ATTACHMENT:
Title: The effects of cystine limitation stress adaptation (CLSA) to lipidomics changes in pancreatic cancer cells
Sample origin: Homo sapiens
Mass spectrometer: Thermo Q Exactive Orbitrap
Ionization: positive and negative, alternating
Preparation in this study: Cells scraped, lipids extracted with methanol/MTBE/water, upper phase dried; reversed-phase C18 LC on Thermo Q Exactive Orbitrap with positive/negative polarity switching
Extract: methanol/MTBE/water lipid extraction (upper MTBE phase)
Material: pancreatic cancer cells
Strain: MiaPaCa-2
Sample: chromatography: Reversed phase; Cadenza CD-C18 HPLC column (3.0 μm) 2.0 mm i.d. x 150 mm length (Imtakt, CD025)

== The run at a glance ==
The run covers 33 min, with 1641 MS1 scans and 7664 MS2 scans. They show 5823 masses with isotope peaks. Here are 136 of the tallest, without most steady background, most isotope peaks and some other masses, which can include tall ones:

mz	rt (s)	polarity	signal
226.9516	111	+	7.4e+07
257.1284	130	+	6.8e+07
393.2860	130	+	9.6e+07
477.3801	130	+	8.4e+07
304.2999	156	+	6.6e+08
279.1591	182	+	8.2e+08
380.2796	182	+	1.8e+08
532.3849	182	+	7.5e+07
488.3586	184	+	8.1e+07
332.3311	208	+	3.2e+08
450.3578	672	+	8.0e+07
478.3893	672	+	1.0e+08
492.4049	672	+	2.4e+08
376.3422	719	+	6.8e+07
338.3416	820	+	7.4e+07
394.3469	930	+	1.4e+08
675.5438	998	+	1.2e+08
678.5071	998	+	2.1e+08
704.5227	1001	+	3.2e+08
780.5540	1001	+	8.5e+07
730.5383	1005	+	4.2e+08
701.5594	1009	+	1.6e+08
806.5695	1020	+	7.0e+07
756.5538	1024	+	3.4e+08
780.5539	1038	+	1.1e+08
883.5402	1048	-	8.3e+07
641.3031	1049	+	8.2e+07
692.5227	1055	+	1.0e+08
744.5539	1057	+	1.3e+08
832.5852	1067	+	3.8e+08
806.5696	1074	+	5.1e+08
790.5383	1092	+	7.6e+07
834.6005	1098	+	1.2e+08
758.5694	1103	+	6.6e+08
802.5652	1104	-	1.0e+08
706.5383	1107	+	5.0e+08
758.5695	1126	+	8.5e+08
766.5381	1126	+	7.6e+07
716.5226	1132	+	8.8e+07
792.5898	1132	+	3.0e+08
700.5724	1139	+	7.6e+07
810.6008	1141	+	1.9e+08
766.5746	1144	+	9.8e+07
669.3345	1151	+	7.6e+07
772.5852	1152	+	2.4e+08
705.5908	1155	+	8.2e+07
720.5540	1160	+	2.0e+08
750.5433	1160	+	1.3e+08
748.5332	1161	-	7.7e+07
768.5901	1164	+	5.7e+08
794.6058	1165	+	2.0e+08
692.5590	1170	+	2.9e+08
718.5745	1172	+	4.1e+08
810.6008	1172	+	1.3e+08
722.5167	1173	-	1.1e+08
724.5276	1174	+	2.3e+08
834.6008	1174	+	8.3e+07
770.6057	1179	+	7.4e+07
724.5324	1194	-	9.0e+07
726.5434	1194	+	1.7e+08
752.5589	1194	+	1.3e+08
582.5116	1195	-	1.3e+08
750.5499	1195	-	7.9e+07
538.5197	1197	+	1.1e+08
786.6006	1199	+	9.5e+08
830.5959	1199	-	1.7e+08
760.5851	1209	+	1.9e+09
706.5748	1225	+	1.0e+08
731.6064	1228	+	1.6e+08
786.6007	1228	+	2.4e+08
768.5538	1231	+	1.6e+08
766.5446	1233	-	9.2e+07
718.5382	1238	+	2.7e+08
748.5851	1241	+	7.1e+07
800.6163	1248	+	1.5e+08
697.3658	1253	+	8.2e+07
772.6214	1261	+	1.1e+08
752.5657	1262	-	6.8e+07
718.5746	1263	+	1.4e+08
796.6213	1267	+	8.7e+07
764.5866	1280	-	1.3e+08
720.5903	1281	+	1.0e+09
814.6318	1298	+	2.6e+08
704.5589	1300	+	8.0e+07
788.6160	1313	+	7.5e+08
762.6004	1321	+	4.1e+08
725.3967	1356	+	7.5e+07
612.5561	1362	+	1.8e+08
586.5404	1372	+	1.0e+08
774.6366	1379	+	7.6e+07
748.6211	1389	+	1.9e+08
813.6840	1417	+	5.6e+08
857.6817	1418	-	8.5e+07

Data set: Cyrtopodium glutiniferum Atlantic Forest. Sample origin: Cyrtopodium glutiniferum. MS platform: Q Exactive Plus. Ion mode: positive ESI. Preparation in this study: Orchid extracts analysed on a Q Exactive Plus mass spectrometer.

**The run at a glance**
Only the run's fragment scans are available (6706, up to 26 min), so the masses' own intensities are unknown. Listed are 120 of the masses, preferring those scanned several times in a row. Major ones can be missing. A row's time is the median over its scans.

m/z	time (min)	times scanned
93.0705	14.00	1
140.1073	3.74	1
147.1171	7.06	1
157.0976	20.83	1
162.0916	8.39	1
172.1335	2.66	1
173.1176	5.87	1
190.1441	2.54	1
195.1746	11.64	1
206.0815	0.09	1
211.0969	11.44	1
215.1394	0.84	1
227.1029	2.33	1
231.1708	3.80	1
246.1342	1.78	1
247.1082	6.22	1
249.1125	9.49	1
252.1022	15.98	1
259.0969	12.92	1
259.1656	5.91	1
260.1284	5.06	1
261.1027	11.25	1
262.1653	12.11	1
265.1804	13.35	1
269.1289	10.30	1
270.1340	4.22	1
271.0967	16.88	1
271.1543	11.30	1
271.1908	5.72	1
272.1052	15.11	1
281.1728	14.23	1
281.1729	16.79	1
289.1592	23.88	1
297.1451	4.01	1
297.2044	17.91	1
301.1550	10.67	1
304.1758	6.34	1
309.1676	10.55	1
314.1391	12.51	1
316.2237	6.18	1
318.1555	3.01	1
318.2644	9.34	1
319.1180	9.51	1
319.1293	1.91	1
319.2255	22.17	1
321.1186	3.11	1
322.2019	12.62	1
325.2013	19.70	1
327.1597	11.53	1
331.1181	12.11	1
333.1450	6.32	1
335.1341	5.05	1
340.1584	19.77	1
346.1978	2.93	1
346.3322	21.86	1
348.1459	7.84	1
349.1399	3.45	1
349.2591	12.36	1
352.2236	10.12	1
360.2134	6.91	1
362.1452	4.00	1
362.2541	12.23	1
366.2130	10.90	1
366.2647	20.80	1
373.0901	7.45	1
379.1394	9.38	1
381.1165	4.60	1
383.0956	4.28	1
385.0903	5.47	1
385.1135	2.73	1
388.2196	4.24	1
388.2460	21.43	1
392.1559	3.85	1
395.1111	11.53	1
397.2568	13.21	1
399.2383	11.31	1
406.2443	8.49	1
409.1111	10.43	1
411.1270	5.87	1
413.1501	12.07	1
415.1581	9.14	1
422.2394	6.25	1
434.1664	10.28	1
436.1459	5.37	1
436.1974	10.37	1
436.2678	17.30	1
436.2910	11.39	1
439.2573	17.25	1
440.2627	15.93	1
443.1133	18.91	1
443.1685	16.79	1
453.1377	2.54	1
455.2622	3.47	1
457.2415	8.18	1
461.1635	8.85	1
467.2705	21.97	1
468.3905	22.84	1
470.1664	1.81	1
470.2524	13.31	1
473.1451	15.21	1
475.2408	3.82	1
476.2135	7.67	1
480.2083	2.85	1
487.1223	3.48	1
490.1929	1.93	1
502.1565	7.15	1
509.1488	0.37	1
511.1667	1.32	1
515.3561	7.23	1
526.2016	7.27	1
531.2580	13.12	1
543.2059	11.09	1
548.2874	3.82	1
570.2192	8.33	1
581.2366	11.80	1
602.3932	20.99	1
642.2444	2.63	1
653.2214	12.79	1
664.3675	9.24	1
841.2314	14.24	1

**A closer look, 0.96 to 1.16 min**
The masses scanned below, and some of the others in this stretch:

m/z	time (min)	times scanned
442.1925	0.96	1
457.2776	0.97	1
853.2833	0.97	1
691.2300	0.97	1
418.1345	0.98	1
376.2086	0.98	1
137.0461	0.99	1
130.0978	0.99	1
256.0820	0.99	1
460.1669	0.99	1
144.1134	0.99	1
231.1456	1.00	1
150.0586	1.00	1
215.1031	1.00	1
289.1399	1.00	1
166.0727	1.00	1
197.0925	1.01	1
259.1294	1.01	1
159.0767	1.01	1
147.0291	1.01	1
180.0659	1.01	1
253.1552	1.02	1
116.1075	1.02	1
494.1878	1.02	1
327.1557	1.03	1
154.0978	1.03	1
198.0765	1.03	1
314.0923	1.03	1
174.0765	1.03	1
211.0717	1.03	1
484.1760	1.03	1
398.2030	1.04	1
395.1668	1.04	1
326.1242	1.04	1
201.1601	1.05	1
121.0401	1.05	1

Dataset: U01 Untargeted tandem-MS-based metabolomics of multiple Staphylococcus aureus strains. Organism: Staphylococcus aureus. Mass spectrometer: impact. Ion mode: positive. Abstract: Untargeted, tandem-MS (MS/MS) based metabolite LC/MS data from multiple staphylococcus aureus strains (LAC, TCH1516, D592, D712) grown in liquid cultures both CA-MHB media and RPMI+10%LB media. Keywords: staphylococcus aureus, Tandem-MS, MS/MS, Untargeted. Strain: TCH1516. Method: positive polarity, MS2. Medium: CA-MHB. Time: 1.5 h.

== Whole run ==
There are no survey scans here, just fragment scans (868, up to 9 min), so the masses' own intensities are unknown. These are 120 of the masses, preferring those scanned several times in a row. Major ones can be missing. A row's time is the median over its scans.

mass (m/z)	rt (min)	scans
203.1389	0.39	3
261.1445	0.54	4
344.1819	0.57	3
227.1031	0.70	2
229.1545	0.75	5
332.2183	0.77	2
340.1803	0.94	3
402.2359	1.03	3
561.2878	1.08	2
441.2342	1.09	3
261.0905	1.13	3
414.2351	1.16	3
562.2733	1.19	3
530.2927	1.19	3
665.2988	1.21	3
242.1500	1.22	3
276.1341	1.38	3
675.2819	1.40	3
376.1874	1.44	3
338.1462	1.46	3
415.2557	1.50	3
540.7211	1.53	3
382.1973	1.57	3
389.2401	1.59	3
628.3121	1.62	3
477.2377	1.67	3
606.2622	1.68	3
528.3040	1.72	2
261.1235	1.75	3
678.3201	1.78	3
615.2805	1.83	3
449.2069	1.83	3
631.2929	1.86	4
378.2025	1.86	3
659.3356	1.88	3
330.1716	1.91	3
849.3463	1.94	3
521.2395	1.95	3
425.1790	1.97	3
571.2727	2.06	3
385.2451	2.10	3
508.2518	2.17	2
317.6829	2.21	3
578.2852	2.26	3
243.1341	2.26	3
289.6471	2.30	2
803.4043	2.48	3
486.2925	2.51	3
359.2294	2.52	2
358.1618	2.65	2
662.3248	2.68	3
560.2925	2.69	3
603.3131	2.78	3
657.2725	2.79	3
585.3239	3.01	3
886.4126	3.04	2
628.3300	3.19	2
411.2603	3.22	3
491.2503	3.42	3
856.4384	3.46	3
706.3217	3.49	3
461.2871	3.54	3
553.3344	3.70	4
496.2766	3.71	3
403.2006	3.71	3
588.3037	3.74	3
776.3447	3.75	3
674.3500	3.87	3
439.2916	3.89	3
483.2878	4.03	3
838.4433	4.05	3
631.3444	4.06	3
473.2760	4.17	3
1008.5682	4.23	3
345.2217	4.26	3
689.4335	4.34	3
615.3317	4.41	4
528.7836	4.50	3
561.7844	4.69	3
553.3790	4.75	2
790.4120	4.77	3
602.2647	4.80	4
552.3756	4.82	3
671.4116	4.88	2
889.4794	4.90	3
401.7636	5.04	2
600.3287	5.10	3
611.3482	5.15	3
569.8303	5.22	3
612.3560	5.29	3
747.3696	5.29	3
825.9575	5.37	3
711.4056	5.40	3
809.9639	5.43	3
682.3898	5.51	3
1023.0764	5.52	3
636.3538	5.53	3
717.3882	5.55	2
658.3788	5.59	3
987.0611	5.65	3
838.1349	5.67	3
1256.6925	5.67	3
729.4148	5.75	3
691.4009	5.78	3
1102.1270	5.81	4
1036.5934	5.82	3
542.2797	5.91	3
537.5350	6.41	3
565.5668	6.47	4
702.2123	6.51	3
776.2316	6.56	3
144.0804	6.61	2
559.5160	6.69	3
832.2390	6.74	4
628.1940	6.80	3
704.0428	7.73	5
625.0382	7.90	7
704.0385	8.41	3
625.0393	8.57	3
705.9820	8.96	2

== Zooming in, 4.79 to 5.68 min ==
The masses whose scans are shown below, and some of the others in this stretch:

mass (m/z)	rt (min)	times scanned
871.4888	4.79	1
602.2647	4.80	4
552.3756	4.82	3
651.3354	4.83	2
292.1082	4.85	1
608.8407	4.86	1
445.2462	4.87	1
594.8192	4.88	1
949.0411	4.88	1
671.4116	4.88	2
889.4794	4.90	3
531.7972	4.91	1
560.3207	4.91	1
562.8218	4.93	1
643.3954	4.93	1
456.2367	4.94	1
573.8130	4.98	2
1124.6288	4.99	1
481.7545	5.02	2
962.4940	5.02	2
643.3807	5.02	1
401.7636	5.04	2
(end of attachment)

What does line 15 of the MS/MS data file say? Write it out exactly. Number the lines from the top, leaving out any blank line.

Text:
393.2860	130	+	9.6e+07